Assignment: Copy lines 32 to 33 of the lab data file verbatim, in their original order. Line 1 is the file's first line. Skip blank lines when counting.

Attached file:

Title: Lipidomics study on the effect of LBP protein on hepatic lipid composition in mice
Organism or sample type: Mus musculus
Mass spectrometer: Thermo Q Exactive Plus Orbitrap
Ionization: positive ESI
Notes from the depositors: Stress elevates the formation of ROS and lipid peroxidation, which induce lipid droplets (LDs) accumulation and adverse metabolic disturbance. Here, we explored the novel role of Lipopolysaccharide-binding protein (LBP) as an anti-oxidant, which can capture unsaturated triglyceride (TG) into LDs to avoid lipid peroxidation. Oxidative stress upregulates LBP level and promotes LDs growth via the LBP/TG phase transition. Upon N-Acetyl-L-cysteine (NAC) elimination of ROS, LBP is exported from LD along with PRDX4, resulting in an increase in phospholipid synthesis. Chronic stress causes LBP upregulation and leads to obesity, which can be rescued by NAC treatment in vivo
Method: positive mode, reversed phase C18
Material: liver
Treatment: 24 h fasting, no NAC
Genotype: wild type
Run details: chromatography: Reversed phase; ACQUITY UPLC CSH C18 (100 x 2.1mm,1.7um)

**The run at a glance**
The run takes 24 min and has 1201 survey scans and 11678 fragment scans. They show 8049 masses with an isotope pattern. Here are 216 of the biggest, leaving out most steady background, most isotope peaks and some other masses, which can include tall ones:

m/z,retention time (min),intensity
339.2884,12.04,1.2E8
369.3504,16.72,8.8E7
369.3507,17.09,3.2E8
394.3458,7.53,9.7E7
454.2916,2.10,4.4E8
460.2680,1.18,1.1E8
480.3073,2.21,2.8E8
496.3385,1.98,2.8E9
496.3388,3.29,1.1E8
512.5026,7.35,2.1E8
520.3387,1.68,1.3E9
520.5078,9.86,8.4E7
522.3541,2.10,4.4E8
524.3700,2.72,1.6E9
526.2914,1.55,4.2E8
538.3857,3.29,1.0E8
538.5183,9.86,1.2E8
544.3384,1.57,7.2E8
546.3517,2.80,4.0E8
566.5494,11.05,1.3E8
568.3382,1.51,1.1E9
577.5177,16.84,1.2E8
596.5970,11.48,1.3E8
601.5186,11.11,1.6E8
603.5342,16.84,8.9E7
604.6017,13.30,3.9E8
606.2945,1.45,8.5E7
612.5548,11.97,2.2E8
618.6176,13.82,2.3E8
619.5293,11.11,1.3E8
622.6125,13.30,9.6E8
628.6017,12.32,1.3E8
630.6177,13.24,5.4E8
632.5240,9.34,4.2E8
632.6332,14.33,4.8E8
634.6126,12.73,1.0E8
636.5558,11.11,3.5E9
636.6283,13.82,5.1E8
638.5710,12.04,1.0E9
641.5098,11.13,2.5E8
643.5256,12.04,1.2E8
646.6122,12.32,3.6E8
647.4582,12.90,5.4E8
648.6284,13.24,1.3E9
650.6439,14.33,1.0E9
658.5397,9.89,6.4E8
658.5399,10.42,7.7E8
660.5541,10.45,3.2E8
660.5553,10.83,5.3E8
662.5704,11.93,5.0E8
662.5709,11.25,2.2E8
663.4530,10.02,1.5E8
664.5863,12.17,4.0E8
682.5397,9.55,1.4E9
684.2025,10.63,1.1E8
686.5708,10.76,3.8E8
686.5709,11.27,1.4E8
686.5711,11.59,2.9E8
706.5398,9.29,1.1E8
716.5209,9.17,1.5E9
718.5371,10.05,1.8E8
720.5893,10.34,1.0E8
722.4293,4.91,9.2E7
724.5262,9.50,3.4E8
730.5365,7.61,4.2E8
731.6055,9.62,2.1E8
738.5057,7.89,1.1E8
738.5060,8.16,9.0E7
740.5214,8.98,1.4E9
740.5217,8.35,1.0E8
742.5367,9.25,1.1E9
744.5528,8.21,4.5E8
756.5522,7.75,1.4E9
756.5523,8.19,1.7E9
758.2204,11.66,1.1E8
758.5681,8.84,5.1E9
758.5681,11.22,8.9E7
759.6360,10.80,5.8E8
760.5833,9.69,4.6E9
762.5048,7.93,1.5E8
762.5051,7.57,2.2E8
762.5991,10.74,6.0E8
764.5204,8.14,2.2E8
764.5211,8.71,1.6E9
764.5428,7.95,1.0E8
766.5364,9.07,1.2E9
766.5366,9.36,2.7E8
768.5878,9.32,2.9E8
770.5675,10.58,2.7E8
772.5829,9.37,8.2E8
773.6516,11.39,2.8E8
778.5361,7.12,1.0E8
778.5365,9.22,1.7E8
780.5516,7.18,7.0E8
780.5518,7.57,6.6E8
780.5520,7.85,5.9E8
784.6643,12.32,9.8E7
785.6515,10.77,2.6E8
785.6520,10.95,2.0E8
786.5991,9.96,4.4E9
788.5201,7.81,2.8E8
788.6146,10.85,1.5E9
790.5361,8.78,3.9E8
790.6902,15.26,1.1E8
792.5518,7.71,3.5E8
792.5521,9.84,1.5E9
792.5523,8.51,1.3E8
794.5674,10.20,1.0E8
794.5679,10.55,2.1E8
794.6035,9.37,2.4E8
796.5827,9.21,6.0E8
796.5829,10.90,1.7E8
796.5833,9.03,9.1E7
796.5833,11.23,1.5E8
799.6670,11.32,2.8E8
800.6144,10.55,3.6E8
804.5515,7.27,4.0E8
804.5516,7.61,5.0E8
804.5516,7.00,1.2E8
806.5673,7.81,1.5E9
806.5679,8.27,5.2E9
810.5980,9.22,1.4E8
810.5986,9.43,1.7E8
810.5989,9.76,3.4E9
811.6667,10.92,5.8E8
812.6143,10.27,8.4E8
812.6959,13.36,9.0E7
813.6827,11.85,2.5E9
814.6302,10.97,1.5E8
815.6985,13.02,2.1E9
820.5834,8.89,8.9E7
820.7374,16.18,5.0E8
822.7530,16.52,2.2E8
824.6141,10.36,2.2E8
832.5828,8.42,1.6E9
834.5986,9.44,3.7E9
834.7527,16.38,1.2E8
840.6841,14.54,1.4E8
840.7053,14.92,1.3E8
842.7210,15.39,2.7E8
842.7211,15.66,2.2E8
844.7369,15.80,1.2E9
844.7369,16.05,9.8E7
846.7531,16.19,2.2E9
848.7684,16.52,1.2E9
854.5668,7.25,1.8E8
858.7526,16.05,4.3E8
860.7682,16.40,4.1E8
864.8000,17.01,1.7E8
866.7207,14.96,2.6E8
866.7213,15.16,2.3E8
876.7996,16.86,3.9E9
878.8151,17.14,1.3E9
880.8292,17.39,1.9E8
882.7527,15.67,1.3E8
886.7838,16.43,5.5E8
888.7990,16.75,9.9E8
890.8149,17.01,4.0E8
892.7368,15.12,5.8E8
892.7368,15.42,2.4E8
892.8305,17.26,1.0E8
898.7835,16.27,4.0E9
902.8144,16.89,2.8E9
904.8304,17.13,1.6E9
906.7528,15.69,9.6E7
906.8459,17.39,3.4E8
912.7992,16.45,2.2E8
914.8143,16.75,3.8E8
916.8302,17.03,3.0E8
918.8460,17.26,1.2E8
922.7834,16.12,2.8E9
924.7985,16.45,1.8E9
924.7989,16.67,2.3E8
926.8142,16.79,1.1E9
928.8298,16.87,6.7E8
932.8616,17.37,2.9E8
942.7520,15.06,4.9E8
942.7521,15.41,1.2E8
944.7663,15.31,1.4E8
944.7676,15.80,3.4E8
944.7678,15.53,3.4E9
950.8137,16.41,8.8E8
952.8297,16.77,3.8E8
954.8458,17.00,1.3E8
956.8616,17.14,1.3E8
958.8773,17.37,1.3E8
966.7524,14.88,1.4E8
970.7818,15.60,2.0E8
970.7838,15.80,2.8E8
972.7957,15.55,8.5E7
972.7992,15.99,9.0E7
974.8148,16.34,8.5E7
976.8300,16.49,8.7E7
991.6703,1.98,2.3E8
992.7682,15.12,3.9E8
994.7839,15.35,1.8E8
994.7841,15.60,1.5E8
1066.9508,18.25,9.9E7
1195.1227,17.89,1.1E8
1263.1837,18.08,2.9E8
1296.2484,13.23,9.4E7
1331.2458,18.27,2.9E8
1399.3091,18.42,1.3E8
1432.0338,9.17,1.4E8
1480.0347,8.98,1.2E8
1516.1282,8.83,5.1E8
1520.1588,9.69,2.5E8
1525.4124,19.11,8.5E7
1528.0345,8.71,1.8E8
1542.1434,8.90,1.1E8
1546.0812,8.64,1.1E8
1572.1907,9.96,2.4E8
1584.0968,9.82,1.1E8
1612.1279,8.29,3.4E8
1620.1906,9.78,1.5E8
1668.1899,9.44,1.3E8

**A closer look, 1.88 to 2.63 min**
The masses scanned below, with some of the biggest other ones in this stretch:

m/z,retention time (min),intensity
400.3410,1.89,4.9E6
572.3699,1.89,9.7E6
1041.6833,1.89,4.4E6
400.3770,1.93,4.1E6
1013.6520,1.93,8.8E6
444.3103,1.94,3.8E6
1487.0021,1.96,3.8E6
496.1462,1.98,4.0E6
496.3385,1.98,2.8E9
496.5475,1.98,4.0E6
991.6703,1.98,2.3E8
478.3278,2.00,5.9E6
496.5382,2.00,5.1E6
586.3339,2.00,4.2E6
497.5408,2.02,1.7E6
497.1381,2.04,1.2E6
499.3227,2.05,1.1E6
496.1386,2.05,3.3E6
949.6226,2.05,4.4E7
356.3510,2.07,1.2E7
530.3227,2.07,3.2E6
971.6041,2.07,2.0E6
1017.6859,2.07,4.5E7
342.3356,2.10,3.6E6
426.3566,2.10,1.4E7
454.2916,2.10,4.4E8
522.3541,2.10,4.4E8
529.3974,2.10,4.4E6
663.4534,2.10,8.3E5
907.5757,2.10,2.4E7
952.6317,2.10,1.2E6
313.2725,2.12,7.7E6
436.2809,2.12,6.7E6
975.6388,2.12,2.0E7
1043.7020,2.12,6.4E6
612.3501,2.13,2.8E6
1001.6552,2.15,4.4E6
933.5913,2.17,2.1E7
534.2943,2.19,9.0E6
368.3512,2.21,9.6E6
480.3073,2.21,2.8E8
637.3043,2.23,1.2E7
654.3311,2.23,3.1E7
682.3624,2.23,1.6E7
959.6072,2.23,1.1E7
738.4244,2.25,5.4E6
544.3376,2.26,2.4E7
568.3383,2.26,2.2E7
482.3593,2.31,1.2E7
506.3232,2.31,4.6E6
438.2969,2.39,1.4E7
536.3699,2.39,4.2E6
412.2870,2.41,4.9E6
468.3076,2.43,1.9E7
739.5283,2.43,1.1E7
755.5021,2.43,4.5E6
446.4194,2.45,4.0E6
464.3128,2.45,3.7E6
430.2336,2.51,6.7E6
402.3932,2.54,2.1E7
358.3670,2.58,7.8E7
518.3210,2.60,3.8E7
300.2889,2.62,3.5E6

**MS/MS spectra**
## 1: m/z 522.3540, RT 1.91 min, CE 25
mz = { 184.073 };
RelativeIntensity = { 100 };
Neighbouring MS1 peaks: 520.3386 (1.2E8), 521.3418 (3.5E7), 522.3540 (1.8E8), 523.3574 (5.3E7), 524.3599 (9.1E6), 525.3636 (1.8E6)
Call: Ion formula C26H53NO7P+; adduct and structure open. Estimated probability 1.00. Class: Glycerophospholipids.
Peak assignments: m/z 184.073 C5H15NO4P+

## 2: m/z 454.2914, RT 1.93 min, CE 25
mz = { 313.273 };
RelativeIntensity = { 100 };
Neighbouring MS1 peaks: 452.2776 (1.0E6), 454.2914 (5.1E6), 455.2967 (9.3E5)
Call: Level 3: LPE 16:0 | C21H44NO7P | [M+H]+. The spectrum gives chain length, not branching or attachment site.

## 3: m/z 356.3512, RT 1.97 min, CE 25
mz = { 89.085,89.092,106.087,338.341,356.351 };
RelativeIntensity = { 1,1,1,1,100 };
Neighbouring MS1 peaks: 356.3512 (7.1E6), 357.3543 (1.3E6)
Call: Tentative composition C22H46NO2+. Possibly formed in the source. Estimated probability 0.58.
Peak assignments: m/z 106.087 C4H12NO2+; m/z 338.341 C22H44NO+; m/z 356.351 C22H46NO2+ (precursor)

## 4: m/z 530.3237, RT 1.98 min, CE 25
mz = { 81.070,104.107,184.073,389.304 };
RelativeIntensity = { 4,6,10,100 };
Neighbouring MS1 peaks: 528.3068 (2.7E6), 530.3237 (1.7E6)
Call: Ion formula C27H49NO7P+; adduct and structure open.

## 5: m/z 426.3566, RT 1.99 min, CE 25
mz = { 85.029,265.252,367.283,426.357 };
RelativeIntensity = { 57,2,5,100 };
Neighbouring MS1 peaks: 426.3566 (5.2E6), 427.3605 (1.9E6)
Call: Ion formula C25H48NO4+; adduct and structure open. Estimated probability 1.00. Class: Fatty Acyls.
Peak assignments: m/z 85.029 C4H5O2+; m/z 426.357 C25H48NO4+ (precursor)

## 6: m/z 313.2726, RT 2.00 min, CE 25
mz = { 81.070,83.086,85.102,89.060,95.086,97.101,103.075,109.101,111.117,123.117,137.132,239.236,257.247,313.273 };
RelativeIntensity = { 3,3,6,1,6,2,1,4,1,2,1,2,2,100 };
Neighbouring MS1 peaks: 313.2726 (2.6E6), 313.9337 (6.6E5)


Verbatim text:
546.3517,2.80,4.0E8
566.5494,11.05,1.3E8